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There’s a Rolling Stones’ song with lyrics reminding us that we can’t always get what we want, and that sentiment may be relevant to men who have unrealistic expectations about their sexual and urinary function after prostate surgery (prostatectomy). A new study finds that nearly 50 percent of men who had a prostatectomy expected better sexual function and urinary continence one year postsurgery than what they got, even though they had extensive preoperative counseling about the side effects of the procedure.
A total of 152 men scheduled to undergo prostatectomy received comprehensive preoperative counseling before surgery. After counseling, they completed a questionnaire which asked them about their expectations regarding side effects such as sexual function, urinary incontinence, bowel incontinence, urinary irritable symptoms, and hormone function.
One year postsurgery, the same men were again asked to complete a questionnaire about their side effects and expectations. How well did the men’s presurgery expectations match their one-year postsurgery reality check?
When it came to the men’s expectations regarding bowel and hormonal function, the before and after thoughts were fairly close. However, their expectations about urinary incontinence and sexual function did not fare as well. Thirty-six percent of men expected their urinary incontinence to be the same one year after surgery as before surgery, while 40 percent of men expected their sexual function not to change at all.
In addition, 47 percent of men had worse than expected outcomes in urinary incontinence and 44 percent had worse than expected outcomes in sexual function at one year postsurgery. A surprisingly significant percentage of men even expected their urinary incontinence and sexual function to get better after surgery than it was before going under the knife: 12 percent and 17 percent, respectively.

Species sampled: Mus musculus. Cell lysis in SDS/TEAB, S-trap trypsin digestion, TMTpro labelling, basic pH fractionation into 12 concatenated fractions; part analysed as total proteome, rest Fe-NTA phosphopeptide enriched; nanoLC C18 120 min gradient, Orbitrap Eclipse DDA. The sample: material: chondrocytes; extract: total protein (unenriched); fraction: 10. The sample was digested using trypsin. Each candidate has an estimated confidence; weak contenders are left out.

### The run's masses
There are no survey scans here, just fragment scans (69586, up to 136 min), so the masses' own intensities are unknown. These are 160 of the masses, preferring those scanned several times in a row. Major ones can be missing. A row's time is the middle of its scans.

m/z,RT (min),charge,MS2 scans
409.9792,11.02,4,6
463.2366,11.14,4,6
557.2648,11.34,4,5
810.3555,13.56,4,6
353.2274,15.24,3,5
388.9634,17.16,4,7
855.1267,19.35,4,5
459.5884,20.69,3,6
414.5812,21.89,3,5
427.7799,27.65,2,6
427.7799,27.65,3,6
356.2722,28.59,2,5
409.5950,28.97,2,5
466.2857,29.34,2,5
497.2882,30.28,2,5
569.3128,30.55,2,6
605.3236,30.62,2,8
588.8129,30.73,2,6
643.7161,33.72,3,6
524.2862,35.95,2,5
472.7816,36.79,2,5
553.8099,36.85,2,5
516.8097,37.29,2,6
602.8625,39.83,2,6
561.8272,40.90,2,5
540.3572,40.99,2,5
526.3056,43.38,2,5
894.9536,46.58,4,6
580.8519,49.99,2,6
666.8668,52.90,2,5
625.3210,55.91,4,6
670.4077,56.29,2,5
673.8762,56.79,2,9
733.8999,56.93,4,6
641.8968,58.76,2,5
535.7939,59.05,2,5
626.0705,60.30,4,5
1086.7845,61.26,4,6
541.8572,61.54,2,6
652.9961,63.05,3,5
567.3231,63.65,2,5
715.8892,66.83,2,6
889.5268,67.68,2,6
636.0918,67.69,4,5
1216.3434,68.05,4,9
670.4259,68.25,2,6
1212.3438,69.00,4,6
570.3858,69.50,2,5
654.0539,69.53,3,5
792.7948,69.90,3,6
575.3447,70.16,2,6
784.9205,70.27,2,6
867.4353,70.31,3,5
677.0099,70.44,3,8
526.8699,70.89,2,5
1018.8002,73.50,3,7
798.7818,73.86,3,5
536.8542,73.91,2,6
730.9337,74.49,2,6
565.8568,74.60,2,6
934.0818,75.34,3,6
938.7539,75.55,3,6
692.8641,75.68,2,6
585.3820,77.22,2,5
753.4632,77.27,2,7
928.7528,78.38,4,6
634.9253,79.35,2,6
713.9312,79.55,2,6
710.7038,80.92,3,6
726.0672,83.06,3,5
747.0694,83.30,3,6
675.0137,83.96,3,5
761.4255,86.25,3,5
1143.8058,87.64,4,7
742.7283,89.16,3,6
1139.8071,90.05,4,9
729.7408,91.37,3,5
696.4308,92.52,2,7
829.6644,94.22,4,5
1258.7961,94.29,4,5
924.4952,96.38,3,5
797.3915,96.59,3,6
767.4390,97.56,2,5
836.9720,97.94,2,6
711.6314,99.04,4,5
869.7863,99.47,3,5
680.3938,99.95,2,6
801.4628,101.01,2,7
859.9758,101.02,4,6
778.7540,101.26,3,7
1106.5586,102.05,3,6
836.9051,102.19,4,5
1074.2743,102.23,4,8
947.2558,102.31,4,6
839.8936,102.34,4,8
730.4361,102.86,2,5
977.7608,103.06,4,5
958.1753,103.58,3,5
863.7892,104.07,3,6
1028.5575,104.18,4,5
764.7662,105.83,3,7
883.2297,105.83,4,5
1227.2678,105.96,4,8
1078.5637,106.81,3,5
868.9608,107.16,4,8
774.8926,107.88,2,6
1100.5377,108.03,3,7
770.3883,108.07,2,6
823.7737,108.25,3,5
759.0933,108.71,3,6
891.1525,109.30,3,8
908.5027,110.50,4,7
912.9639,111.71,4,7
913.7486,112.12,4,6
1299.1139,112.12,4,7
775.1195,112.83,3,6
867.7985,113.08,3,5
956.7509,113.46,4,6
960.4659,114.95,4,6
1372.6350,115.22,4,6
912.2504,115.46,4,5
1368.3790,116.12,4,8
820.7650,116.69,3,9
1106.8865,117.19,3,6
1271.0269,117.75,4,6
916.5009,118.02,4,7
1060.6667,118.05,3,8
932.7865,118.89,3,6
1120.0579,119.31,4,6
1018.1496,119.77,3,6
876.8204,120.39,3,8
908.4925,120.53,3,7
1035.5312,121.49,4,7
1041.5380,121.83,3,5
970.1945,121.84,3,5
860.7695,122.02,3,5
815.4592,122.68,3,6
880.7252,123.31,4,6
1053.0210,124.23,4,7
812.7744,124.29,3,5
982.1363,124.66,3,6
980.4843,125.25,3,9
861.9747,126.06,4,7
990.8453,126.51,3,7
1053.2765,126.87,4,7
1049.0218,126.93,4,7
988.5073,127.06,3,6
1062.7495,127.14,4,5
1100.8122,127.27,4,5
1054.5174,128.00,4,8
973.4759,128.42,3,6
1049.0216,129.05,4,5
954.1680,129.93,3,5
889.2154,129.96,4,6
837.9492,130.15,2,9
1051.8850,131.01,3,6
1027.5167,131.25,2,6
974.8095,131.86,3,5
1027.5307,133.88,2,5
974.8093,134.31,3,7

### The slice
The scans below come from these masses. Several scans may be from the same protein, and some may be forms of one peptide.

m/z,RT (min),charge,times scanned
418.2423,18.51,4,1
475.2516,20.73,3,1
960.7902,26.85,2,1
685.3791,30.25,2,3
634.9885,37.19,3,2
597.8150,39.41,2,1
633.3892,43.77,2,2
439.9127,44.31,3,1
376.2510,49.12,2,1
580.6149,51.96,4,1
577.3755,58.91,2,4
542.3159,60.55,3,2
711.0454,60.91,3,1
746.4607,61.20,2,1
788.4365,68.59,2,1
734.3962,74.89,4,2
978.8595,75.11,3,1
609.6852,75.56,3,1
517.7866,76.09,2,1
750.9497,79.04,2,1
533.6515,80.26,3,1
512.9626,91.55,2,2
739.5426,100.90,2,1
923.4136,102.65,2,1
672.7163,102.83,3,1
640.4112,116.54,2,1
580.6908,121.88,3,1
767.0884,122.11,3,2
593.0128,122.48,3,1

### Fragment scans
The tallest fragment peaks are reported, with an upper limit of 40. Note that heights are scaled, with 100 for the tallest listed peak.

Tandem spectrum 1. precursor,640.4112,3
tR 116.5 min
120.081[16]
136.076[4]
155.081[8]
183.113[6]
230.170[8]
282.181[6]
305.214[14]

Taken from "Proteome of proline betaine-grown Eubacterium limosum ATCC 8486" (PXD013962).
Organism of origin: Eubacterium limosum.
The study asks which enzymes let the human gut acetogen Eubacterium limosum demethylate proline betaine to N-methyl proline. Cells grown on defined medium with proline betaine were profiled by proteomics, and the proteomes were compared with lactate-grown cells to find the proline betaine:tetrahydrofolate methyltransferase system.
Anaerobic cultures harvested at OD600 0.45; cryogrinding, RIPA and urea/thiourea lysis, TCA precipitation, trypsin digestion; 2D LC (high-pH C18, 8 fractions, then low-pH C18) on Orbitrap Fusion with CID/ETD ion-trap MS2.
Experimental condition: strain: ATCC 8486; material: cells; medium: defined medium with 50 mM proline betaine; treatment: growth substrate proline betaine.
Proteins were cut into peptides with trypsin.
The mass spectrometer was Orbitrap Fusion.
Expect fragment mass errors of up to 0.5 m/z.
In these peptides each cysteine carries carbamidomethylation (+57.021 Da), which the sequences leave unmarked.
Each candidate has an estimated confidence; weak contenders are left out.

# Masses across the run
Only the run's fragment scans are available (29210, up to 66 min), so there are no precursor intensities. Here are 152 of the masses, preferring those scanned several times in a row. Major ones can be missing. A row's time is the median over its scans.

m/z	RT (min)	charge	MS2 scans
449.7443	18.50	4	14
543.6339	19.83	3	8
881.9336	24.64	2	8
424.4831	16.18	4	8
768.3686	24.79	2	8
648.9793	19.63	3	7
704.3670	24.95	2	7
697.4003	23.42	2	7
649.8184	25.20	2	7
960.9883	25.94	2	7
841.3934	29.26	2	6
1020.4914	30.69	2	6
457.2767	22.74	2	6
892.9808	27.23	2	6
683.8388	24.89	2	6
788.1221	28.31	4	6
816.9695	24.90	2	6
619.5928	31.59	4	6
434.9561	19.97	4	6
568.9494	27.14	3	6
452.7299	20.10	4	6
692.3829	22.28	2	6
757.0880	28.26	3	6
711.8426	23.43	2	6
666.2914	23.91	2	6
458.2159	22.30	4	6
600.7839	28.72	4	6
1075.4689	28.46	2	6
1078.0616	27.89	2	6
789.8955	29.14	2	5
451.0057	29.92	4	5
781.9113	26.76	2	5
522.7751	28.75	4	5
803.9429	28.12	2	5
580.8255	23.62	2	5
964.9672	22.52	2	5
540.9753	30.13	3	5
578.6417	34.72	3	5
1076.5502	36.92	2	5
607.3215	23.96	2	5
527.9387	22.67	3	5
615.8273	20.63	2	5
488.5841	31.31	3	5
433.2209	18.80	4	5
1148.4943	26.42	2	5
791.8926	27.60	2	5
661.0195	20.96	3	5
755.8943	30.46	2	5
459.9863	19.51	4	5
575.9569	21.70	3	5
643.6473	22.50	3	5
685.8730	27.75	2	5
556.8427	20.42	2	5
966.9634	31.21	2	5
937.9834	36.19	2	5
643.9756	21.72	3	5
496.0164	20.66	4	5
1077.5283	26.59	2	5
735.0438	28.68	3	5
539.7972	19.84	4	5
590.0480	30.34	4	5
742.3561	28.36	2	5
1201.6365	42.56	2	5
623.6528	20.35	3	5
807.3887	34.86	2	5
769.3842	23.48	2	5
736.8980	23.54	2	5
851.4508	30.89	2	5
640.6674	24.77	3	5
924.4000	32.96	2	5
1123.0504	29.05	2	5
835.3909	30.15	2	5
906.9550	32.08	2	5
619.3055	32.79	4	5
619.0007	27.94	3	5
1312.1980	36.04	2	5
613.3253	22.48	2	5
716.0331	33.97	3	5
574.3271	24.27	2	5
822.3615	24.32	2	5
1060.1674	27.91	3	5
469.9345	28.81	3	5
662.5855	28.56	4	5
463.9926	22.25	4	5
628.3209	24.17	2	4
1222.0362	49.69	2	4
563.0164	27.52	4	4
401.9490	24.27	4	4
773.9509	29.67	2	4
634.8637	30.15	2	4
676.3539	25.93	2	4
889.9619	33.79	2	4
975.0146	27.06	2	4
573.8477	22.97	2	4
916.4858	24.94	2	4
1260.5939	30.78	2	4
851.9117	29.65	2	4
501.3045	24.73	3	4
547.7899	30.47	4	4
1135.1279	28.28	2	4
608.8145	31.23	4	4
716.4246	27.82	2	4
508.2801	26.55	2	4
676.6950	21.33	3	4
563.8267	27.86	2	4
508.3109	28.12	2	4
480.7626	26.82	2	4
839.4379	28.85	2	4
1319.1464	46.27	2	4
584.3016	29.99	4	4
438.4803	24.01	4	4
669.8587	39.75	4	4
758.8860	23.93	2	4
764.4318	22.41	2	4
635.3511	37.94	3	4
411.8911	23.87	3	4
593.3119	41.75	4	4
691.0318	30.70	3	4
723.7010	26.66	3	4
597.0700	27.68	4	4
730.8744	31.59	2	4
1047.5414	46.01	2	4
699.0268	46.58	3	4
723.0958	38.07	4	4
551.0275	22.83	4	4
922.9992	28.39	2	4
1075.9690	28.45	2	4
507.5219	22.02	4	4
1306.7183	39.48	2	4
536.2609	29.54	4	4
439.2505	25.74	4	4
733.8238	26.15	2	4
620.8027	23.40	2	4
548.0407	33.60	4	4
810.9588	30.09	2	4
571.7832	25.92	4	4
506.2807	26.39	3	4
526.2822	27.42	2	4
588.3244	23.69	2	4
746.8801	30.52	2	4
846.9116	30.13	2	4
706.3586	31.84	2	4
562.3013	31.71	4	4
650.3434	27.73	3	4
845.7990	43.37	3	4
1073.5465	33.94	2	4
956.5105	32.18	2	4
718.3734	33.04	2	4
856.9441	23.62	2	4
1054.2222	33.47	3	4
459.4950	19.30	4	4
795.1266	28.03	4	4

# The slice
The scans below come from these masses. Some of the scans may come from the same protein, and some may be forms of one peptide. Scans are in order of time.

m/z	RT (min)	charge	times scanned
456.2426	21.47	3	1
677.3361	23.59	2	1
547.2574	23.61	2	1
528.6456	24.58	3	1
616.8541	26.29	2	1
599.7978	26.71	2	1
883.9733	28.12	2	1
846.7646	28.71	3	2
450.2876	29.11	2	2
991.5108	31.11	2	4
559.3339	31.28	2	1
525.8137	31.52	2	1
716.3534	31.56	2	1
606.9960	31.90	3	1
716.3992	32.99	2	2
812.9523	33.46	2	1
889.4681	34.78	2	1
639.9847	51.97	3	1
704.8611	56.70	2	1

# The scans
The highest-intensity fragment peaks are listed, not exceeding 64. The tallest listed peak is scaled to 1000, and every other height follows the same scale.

According to Daniela Wittmann, MSW, sexual health coordinator at the University of Michigan prostate cancer survivorship program, preoperative counseling “alerts men to urinary and sexual problems after surgery,” but that “we can only inform men in terms of overall statistics. We can’t predict for the individual. This may mean that, if in doubt, people tend toward being hopeful and optimistic, perhaps overly optimistic.”
Remember the Rolling Stones’ song also mentioning that we get what we need? The University of Michigan researchers suggested that it is important that men about to undergo prostatectomy be provided with preoperative education as well as tools for urinary and sexual function recovery postsurgery. “We also need to help men and their partners with the recovery process after surgery in order to help them regain their intimate lives,” noted Wittmann.
Read more in our Prostate Cancer Health Center.
University of Michigan Health System
Wittmann D et al. Patient preoperative expectations of urinary, bowel, hormonal and sexual functioning do not match actual outcomes 1 year after radical prostatectomy. Journal of Urology 2011 Aug; 186(2): 494-99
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